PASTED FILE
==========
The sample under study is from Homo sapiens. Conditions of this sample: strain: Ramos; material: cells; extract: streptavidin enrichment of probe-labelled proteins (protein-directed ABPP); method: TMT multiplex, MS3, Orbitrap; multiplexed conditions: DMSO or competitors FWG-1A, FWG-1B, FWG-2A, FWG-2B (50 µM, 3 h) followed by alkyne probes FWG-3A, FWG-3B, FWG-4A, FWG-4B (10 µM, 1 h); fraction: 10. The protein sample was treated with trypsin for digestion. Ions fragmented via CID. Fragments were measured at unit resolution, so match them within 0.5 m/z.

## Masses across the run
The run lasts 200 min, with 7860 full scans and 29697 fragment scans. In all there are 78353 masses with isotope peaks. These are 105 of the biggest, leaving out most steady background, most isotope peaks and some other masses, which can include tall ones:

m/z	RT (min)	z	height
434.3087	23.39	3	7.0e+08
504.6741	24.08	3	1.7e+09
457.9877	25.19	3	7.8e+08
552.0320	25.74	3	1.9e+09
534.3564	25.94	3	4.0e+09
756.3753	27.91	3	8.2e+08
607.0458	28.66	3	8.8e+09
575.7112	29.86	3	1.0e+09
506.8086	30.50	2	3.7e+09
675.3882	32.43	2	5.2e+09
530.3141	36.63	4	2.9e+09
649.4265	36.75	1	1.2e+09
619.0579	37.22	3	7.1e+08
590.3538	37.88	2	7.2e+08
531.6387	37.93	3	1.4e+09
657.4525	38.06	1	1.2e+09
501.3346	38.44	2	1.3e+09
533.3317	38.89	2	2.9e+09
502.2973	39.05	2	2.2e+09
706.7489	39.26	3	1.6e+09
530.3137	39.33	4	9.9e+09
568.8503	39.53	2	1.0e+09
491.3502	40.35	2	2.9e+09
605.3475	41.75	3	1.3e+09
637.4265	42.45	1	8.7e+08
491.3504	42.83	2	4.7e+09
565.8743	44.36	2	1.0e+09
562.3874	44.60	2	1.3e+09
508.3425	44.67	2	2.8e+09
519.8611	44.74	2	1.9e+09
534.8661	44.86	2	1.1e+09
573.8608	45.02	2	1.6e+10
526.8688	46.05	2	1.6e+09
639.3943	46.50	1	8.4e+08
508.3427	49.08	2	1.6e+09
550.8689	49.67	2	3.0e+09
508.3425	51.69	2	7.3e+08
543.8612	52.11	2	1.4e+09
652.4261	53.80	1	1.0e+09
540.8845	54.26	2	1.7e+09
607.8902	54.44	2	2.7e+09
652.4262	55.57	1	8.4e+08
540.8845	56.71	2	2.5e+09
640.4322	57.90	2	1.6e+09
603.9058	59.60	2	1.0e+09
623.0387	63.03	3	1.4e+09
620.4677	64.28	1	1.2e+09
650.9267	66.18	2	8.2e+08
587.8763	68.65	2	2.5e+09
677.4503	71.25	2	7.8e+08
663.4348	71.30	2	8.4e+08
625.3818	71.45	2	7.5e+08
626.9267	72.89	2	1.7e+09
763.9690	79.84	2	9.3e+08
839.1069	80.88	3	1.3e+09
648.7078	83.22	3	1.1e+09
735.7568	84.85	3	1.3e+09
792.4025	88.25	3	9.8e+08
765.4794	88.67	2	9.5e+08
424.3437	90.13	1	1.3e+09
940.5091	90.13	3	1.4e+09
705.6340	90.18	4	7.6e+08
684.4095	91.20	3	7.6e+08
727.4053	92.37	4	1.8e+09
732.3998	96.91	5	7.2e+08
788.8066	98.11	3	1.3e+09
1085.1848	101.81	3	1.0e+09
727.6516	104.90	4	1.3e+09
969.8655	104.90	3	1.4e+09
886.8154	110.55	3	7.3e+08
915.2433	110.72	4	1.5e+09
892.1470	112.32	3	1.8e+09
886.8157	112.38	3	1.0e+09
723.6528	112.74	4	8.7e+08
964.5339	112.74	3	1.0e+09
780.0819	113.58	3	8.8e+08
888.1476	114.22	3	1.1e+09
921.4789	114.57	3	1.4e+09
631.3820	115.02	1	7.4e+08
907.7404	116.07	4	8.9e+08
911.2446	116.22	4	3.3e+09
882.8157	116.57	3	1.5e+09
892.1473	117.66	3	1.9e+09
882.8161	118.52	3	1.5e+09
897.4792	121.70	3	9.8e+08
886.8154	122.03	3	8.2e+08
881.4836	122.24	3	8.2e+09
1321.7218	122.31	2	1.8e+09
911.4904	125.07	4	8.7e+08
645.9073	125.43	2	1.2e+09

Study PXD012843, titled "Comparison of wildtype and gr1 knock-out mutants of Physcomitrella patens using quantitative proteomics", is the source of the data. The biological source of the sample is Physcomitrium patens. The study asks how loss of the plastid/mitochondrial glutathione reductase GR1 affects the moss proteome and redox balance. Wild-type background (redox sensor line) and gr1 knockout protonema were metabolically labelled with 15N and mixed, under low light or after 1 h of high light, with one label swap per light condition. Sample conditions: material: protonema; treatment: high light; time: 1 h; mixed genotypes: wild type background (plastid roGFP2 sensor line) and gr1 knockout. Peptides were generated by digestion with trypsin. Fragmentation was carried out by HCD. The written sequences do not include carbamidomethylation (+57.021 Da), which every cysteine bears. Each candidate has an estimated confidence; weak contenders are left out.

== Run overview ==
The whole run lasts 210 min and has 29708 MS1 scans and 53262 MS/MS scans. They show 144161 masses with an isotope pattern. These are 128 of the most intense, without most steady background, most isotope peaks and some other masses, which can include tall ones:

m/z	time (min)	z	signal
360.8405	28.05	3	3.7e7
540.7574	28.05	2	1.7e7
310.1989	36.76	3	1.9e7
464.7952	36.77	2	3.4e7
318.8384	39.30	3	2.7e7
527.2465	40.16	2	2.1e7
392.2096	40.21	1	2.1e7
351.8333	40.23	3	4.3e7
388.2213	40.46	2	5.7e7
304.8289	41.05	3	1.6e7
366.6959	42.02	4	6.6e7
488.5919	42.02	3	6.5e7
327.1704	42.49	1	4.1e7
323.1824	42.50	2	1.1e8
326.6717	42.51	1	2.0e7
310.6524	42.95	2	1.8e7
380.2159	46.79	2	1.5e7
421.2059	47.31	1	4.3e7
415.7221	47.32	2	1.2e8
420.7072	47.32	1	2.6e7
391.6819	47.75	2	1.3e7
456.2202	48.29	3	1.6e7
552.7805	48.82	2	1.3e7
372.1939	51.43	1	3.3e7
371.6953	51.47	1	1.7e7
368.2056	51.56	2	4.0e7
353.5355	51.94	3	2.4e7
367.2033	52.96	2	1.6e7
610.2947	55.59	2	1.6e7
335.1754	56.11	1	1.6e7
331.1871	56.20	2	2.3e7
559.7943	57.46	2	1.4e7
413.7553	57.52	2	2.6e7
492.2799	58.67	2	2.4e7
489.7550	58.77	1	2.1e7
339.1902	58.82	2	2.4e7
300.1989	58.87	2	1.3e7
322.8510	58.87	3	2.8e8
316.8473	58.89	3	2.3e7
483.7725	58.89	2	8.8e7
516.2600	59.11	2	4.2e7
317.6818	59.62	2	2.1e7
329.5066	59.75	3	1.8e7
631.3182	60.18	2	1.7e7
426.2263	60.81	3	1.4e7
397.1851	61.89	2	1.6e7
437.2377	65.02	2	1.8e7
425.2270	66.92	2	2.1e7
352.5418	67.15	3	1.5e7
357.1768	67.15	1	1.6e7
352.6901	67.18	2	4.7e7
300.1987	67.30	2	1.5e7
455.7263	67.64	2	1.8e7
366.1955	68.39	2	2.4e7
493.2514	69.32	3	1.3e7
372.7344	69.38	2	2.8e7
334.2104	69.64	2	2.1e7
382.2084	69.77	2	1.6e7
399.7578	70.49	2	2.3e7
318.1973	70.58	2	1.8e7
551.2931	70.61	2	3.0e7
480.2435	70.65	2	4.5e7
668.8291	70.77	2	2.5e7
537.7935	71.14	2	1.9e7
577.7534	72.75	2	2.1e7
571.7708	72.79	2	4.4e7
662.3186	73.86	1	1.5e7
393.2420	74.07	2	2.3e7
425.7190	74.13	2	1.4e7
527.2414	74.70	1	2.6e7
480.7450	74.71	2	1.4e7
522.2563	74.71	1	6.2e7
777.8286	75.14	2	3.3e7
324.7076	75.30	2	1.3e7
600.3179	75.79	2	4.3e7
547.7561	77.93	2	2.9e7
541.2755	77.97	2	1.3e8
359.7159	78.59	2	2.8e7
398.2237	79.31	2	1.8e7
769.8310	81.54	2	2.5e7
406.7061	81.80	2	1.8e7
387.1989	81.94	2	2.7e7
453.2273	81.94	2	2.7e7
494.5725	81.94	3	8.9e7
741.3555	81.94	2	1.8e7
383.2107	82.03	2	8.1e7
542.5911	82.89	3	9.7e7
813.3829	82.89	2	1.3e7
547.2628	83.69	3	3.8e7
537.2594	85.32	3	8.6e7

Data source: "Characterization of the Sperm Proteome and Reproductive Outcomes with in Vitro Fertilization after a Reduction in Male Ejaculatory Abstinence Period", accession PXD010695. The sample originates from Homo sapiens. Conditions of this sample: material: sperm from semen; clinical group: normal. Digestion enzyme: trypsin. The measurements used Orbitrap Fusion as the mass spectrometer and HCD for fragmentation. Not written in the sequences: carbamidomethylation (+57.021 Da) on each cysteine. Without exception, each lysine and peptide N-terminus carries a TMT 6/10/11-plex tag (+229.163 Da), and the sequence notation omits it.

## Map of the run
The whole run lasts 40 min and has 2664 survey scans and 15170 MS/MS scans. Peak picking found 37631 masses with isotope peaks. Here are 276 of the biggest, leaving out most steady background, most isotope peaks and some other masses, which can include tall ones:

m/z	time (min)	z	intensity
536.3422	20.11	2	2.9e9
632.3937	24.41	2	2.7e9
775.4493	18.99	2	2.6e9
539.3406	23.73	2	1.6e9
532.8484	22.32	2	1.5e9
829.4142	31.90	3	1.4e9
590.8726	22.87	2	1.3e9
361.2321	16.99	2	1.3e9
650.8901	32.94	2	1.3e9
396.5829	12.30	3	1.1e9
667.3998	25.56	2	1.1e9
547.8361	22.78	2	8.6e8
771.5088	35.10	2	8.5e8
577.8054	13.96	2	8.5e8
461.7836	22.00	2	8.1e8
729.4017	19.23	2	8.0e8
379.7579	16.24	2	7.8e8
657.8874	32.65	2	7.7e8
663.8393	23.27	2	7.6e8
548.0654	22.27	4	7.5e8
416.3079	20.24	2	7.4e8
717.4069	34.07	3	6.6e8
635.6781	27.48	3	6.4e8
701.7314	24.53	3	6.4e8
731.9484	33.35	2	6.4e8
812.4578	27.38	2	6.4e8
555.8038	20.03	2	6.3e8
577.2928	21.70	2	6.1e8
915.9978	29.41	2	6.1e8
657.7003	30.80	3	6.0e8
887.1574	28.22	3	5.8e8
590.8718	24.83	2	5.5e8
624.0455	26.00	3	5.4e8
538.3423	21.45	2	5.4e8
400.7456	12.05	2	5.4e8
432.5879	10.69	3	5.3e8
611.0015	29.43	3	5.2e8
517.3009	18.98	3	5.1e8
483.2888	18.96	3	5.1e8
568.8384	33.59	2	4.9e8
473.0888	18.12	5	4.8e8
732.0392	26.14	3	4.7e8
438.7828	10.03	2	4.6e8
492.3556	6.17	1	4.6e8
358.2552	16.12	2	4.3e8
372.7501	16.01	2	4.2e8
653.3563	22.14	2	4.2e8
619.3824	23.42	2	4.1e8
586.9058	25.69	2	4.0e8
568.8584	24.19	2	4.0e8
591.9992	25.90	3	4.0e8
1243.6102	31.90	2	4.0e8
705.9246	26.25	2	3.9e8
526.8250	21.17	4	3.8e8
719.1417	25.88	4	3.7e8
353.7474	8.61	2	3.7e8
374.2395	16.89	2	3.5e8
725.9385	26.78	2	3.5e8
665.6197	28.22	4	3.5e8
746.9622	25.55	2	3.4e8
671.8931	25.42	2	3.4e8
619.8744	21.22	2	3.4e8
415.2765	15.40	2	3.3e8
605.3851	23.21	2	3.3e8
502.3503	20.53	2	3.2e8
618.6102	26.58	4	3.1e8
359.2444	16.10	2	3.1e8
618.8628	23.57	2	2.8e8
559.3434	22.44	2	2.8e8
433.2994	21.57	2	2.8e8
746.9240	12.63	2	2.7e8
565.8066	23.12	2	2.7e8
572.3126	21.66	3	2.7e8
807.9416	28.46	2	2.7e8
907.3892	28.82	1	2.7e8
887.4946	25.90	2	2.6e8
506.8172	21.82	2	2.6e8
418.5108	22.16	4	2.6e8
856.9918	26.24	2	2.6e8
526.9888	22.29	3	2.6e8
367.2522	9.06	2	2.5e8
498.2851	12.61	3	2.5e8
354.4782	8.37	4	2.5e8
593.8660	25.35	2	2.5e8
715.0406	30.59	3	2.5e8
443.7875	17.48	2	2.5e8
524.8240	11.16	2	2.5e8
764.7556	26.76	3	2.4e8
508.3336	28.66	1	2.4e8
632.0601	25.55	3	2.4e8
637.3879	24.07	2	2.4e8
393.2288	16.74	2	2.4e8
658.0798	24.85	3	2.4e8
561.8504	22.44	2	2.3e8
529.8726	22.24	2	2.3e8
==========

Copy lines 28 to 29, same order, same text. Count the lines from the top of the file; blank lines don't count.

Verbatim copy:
605.3475	41.75	3	1.3e+09
637.4265	42.45	1	8.7e+08